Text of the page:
Wait times at Olympic Medical Center emergency department improving, board told

Hospital aims to see patients within 30 minutes of arrival

PORT ANGELES — Sound Physicians, the company that provides emergency department services to Olympic Medical Center, has been meeting its performance goals and working to improve patient experience.

Regional Medical Director Krishna Nimmagadda and Medical Director Joseph Chang said last Wednesday that emergency department visits are starting to reach pre-COVID numbers, and they expect numbers will to continue to grow. Since January, the department has averaged about 72 patients a day.

Chang said Sound Physicians is aiming for clinicians to see a person within 30 minutes of his or her arrival; it had consistently met that standard since July 2023. Last month, the median time wait time was about seven minutes.

In April 2023, the median wait time was 18 minutes and in 2022 it was 70 minutes.

Adding a clinician to assess and prioritize patient care has contributed to shorter median wait times, Chang said. While triage also is having a positive impact on reducing the number of patients who leave the emergency department without being seen, Sound Physicians recently hired a patient navigator who will contact patients to follow up on their medical care.

Board commissioner Phyllis Bernard said she would like the community to see how the emergency department’s wait and response times have been reduced and delivery of care improved since Sound Physicians replaced Peninsula Emergency Services in October 2022.

“How can we share the good news based on statistics?” Bernard said. “How do we break through the impressions left behind by the people that preceded you?”

Chang said one possibility is to present and explain the data that monitors the emergency department waiting area. Another, he said, is to let people know about some of the new and enhanced services OMC is implementing.

Those include becoming a certified stroke center in June and working toward accreditation as a geriatric emergency department.

OMC also will be adding telenephrology to expand its ability to diagnose and treat kidney problems and telecardiology to support cardiac patients.

That is important information to communicate, Chang said, because 45 percent of patients seen in OMC’s emergency department are 65 and older compared to the national average of about 20 percent.

OMC’s emergency department is still not fully staffed, but Nimmagadda anticipated that to be resolved in two or three months.

“We started with about a team of 14 providers, including physicians and APPs (advanced practice professionals), and we are only looking for one physician and one advanced practice professional,” Nimmagadda said.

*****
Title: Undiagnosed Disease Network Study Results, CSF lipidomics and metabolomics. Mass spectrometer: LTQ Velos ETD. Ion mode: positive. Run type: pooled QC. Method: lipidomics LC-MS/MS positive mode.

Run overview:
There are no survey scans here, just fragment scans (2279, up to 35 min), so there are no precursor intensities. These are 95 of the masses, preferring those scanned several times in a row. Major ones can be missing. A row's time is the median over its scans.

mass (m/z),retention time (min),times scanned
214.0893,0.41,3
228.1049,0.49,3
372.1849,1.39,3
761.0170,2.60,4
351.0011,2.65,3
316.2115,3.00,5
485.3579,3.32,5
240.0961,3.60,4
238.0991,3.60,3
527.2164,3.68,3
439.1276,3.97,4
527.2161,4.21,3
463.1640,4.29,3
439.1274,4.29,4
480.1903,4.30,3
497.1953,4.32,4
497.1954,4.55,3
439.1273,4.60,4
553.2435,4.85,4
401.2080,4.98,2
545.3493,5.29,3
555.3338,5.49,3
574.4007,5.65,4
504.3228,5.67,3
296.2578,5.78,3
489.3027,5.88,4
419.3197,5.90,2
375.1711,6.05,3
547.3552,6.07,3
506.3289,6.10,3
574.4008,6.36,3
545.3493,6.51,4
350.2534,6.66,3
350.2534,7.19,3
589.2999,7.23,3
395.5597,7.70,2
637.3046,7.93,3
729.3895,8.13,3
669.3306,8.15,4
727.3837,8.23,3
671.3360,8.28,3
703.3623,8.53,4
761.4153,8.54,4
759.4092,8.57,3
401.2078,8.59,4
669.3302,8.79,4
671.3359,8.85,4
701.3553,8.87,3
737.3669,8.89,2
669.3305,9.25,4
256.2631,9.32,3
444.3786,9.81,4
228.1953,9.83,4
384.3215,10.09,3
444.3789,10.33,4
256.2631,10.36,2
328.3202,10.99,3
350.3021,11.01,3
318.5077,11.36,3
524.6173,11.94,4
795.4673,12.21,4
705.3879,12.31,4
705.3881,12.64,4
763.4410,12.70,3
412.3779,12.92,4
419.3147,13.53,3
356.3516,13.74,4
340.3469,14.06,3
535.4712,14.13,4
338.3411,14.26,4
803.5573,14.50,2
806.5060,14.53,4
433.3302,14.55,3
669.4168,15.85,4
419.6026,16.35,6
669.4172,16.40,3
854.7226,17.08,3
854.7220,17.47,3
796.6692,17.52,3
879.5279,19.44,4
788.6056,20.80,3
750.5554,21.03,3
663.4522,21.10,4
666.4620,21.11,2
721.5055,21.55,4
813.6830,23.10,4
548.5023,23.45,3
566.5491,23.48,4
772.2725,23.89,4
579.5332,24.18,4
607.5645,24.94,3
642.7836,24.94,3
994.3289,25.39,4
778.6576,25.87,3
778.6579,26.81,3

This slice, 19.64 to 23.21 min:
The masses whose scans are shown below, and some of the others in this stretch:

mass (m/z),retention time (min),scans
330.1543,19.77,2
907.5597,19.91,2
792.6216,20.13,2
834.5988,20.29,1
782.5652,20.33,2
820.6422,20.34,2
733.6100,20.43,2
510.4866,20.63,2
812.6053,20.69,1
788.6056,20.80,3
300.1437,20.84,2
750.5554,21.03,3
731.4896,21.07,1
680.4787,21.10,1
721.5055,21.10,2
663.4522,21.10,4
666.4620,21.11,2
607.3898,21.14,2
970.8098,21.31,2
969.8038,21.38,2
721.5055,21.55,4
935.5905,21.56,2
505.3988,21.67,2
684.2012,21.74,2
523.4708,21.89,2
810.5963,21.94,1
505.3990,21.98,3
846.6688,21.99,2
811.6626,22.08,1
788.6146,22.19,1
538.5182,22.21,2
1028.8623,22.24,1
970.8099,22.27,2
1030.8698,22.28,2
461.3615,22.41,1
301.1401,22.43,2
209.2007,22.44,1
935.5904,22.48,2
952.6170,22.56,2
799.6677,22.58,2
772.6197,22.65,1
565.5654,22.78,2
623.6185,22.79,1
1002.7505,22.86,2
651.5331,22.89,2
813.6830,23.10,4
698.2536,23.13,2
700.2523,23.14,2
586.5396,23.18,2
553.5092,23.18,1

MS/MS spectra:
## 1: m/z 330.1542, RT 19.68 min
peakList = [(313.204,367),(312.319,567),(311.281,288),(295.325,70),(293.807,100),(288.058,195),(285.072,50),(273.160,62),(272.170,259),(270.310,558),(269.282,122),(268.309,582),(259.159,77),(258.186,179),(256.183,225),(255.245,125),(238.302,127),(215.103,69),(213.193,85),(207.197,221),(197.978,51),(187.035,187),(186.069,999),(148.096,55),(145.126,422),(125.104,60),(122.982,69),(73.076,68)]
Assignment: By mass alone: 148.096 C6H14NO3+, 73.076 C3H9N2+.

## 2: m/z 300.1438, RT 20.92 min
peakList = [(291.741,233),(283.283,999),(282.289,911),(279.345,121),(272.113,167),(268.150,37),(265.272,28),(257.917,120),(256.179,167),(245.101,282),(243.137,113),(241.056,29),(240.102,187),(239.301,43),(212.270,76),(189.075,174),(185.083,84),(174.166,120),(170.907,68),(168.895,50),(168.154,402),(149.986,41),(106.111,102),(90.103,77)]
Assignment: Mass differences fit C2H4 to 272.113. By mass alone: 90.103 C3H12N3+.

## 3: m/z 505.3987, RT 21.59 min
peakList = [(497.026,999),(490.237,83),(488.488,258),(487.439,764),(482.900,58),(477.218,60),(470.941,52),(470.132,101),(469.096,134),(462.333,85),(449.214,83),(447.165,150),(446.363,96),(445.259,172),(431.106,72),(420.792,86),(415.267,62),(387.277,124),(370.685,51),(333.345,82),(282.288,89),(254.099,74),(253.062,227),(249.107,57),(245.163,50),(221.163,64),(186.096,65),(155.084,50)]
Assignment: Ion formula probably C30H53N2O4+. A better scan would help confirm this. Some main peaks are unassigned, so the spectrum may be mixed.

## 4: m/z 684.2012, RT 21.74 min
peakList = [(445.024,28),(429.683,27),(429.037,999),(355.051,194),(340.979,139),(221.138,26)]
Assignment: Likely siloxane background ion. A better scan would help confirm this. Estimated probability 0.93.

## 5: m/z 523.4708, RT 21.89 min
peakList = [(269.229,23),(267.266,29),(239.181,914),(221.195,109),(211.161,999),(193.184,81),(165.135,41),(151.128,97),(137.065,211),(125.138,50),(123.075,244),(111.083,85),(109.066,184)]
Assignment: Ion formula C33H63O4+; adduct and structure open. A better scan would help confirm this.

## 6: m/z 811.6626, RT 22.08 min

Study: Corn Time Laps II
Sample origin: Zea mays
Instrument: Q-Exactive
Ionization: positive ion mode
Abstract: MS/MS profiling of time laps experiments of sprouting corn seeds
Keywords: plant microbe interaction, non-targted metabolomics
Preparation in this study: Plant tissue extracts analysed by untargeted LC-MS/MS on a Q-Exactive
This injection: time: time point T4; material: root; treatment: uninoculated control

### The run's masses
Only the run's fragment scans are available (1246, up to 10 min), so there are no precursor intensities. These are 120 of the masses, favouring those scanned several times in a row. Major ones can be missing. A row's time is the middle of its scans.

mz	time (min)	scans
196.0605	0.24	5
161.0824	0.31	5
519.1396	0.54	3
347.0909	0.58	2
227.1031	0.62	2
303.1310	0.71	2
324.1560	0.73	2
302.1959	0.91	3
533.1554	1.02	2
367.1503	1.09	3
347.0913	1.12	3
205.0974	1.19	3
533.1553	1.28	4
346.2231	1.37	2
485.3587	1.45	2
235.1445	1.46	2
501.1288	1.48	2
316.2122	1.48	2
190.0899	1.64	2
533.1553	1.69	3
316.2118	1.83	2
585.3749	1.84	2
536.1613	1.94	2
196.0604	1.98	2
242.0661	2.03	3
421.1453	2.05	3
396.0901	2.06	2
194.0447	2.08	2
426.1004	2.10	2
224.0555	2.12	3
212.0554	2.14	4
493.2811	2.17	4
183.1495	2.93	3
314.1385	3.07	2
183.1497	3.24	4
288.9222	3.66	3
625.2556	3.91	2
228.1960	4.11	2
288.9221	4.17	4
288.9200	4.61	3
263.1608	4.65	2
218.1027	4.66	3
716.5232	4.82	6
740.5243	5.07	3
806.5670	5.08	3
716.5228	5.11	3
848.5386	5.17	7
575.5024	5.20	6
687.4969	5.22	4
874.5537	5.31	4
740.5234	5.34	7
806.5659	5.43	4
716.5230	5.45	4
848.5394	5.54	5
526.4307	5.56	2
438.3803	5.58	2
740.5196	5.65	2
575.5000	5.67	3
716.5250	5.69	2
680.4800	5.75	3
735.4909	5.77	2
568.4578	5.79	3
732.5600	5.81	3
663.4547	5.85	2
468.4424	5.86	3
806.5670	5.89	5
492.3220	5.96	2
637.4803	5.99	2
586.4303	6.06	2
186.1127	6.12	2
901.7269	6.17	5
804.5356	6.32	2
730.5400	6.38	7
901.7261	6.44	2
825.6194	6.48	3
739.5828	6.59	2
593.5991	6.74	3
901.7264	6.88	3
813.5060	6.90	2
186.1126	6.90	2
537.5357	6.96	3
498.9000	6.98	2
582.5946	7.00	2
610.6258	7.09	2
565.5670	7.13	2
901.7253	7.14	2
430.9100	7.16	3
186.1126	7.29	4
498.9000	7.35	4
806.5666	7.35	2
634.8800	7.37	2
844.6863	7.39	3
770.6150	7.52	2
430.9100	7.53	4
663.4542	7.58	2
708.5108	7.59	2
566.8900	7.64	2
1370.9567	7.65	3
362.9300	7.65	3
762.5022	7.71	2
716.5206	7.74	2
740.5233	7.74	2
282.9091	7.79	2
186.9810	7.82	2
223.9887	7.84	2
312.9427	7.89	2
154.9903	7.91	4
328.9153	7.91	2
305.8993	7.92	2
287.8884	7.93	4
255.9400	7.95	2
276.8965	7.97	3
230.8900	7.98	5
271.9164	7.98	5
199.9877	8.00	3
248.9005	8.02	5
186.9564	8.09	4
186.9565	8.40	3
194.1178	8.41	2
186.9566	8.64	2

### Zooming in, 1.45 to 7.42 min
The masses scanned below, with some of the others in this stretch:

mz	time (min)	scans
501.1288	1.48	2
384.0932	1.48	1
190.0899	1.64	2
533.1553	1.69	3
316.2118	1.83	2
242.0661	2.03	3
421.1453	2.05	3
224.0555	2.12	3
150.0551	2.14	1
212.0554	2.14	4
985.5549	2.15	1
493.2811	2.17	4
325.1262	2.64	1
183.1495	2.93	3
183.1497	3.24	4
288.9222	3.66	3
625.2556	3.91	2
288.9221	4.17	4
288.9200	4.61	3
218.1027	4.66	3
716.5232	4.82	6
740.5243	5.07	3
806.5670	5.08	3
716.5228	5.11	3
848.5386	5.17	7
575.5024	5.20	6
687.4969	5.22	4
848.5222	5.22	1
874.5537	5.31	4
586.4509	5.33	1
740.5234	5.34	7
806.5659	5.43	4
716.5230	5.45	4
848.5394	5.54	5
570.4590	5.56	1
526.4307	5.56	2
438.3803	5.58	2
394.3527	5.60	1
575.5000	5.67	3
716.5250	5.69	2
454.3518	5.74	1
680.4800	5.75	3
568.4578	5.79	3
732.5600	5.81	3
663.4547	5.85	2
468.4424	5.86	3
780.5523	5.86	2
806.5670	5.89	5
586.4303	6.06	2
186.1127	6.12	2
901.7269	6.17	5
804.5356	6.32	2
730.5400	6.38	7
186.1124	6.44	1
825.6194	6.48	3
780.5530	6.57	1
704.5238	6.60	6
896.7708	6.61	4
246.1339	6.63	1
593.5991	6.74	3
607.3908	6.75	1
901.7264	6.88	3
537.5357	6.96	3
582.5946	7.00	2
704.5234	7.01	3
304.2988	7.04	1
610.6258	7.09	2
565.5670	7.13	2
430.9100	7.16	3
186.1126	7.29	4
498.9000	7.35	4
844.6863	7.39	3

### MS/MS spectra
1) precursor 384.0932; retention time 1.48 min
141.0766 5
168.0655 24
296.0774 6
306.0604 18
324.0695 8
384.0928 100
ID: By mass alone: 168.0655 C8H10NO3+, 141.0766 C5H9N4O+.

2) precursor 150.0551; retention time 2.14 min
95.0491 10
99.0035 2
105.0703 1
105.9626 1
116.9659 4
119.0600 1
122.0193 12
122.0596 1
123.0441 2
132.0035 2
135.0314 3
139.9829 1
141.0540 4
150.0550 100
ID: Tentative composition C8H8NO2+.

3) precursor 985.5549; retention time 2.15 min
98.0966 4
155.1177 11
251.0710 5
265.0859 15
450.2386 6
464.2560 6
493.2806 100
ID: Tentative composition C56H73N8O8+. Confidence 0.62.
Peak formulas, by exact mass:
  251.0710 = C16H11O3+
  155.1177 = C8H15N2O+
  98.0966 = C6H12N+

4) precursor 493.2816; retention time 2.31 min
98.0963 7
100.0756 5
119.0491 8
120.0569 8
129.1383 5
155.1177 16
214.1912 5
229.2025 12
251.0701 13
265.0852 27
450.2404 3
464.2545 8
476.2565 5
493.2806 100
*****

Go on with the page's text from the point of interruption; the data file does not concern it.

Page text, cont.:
During public comment, Nancy Stephanz, a former hospitalist at OMC, said the board needs to start considering fundamental changes in the way hospital operates should the levy lid lift it placed on the Aug. 6 primary ballot fail.

“You have no plan B,” Stephanz said. “I believe you need to divest the oncology providers from your payroll and you need to change OMC to a critical access hospital. There is no way to change the reimbursement for Medicare and Medicaid in time to keep our doors open without using this option.”

Among Stephanz’s suggestions for increasing revenue are developing a transportation service for patients whose procedures aren’t performed at OMC and renegotiating contracts with insurance companies to improve reimbursement rates.

Commissioner John Nutter said Stephanz’s message was not falling on deaf ears.

“A lot of the things you spoke to are things we think about and keep us up at night,” Nutter said. “I would love critical access, but our community needs more than 25 beds. Our charge as the elected people in charge of this facility is to take care of the community, and we can’t tell two-thirds of our community, ‘Sorry, we can’t take care of you, because we don’t have a bed for you.’”

OMC lost $28 million last year and $5.185 million during the first three months of 2024. It is among 85 percent of hospitals around the state facing significant financial pressure from increasing costs to deliver care and reimbursement rates from government payers like Medicare that have remained flat.


Reporter Paula Hunt can be reached by email at paula.hunt@peninsulanews.us.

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